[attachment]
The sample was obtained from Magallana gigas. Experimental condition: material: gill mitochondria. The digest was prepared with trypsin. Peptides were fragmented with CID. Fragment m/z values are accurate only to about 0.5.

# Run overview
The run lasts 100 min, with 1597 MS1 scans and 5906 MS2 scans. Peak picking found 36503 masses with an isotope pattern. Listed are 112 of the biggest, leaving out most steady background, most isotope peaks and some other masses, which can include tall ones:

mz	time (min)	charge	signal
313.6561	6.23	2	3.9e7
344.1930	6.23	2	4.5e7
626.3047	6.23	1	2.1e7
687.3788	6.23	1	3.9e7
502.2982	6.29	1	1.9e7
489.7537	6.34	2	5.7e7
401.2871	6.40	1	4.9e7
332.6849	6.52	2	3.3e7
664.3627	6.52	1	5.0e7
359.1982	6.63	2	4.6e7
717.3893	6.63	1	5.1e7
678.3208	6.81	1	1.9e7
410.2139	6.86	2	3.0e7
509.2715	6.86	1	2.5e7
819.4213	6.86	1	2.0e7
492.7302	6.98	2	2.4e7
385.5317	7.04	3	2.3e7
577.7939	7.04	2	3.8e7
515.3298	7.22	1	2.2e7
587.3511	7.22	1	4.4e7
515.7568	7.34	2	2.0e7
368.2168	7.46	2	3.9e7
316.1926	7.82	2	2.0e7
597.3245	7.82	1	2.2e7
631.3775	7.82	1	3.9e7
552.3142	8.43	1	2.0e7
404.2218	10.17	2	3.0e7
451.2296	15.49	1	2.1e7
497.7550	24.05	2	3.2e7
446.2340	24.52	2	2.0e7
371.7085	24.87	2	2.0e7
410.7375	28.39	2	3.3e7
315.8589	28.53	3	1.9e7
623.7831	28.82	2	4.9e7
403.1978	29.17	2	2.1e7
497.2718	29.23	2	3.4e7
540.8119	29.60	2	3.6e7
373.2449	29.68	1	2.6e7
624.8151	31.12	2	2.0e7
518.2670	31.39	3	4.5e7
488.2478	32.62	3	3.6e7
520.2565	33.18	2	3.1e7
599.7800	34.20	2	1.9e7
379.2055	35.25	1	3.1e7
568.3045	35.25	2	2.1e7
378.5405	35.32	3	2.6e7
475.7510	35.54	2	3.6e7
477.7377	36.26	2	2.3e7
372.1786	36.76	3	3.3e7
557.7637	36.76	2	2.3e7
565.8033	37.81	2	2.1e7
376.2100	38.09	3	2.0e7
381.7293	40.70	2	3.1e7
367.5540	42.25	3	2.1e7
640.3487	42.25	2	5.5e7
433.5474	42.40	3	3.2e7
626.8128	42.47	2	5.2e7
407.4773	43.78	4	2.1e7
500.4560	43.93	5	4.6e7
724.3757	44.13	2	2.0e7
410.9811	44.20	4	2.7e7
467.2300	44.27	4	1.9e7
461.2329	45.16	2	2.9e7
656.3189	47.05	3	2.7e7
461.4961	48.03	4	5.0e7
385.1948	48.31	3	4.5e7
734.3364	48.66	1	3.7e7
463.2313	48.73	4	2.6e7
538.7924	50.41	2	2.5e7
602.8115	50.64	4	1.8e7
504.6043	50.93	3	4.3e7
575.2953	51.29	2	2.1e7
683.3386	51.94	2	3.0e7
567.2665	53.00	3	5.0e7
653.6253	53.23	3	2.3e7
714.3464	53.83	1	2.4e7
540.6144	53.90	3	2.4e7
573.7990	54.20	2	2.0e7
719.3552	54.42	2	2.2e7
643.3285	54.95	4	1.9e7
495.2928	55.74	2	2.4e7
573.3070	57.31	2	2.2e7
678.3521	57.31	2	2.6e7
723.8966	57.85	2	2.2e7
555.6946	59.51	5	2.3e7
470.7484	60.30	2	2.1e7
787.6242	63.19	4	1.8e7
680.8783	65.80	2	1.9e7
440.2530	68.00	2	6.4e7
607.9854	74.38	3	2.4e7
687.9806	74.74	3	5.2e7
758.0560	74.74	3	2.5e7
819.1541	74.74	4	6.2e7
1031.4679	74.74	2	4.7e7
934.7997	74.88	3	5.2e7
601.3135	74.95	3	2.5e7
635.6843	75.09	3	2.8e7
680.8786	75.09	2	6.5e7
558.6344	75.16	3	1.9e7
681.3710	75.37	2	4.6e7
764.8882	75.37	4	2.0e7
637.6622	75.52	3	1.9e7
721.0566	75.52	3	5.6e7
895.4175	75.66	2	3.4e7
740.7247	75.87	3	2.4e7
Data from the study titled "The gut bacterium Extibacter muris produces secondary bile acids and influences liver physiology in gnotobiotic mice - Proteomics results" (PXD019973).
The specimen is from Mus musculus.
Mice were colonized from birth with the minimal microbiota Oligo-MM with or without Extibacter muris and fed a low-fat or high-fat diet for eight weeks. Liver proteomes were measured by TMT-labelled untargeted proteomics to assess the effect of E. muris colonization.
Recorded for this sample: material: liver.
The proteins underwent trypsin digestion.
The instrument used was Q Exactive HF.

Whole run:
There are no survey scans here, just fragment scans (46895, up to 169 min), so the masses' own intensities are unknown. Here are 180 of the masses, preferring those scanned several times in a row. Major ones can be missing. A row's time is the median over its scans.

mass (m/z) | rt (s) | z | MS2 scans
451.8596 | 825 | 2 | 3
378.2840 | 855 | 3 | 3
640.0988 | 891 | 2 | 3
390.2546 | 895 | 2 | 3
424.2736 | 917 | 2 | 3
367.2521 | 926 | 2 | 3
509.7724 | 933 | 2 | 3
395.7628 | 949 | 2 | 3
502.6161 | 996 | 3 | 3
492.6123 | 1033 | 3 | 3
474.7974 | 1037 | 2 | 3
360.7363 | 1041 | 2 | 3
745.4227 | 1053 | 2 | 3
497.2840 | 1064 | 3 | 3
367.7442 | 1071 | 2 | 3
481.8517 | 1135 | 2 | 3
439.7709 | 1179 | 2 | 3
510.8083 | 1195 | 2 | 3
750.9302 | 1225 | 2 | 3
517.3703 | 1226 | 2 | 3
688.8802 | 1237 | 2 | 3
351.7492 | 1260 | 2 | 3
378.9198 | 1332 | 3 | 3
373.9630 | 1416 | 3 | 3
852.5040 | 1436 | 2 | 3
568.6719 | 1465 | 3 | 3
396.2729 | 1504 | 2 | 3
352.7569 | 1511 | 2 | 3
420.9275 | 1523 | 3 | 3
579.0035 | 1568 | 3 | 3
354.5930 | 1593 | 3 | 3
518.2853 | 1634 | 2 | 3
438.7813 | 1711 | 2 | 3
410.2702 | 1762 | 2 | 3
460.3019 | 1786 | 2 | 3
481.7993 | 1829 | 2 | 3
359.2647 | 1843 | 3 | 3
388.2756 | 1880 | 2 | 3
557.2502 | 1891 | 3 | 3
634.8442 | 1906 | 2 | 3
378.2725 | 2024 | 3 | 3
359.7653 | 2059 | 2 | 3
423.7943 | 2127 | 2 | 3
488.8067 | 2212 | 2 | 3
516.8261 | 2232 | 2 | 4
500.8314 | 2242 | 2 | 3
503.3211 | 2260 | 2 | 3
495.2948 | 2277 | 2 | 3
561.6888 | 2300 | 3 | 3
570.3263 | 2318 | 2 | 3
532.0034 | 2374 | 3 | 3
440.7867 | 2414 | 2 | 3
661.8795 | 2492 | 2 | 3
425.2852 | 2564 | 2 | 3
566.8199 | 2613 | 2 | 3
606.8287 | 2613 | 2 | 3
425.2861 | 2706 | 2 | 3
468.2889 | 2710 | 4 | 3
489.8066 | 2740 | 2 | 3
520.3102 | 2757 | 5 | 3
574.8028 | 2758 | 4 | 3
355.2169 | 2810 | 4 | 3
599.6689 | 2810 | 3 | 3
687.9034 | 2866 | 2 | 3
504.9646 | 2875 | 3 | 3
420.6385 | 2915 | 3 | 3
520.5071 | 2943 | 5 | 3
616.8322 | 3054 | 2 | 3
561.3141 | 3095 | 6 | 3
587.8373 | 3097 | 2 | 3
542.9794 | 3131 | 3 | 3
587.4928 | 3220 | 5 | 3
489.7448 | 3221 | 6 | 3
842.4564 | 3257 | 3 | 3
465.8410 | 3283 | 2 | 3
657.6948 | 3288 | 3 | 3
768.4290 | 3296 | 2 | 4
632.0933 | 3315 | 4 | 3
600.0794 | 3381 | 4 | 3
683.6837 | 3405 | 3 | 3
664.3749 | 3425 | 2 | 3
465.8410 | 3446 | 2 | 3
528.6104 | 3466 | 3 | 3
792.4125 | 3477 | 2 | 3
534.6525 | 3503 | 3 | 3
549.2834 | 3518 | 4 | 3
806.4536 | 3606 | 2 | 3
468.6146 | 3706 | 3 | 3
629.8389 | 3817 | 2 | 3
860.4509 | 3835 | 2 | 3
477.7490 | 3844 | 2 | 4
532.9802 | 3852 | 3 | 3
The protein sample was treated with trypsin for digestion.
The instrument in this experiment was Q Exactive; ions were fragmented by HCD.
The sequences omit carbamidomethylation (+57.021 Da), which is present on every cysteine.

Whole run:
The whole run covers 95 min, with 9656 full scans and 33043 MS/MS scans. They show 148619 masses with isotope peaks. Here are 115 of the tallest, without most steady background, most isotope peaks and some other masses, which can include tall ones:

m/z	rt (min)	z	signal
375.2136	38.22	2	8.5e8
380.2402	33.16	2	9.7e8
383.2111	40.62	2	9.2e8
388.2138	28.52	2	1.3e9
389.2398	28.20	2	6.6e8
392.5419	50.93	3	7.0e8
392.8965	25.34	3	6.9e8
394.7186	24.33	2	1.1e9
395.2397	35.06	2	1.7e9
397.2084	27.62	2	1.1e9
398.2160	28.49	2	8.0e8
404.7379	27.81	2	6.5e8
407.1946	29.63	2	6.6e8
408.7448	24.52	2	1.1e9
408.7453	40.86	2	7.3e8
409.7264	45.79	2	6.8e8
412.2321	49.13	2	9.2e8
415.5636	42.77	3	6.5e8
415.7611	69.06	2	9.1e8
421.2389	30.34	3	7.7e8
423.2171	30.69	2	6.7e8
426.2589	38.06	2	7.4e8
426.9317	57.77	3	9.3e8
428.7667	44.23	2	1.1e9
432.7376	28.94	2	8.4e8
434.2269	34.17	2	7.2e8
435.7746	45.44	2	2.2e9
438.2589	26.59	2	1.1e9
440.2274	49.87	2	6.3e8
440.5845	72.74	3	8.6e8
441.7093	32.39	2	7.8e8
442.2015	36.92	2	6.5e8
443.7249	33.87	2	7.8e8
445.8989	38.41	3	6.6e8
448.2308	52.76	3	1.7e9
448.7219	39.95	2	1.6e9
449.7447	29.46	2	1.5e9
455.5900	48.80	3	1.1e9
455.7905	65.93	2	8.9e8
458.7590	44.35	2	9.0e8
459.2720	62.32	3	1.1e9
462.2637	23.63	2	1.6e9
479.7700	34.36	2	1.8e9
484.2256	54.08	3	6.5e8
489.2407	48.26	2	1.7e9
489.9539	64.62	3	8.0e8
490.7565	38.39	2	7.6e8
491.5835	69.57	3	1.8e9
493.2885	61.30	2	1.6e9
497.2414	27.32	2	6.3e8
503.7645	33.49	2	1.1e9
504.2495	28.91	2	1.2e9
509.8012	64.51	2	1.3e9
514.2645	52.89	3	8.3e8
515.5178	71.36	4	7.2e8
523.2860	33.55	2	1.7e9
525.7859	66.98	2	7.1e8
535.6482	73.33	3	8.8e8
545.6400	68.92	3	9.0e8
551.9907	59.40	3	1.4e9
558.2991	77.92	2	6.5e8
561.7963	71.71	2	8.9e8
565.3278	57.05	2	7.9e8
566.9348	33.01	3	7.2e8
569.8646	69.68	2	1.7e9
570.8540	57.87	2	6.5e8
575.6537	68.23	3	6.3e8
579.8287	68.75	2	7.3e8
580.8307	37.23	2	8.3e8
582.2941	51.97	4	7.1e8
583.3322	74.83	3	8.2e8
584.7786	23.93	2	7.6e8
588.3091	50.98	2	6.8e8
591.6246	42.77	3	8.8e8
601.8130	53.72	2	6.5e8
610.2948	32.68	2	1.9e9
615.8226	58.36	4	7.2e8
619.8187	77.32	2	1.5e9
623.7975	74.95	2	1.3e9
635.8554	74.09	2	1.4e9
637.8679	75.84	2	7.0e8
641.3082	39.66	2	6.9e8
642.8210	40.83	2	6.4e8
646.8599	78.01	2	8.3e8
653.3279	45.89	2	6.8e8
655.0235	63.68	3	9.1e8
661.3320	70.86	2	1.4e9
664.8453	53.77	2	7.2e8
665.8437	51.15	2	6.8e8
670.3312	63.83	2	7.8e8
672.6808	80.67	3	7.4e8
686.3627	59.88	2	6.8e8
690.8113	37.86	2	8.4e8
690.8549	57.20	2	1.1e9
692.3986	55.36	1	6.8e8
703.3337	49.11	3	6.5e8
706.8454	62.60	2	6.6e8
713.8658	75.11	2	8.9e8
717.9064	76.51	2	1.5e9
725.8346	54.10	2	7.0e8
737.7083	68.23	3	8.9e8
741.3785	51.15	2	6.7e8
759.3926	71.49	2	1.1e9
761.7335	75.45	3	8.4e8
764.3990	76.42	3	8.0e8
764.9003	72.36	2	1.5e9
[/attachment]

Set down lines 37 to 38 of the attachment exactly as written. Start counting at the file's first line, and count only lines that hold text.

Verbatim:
315.8589	28.53	3	1.9e7
623.7831	28.82	2	4.9e7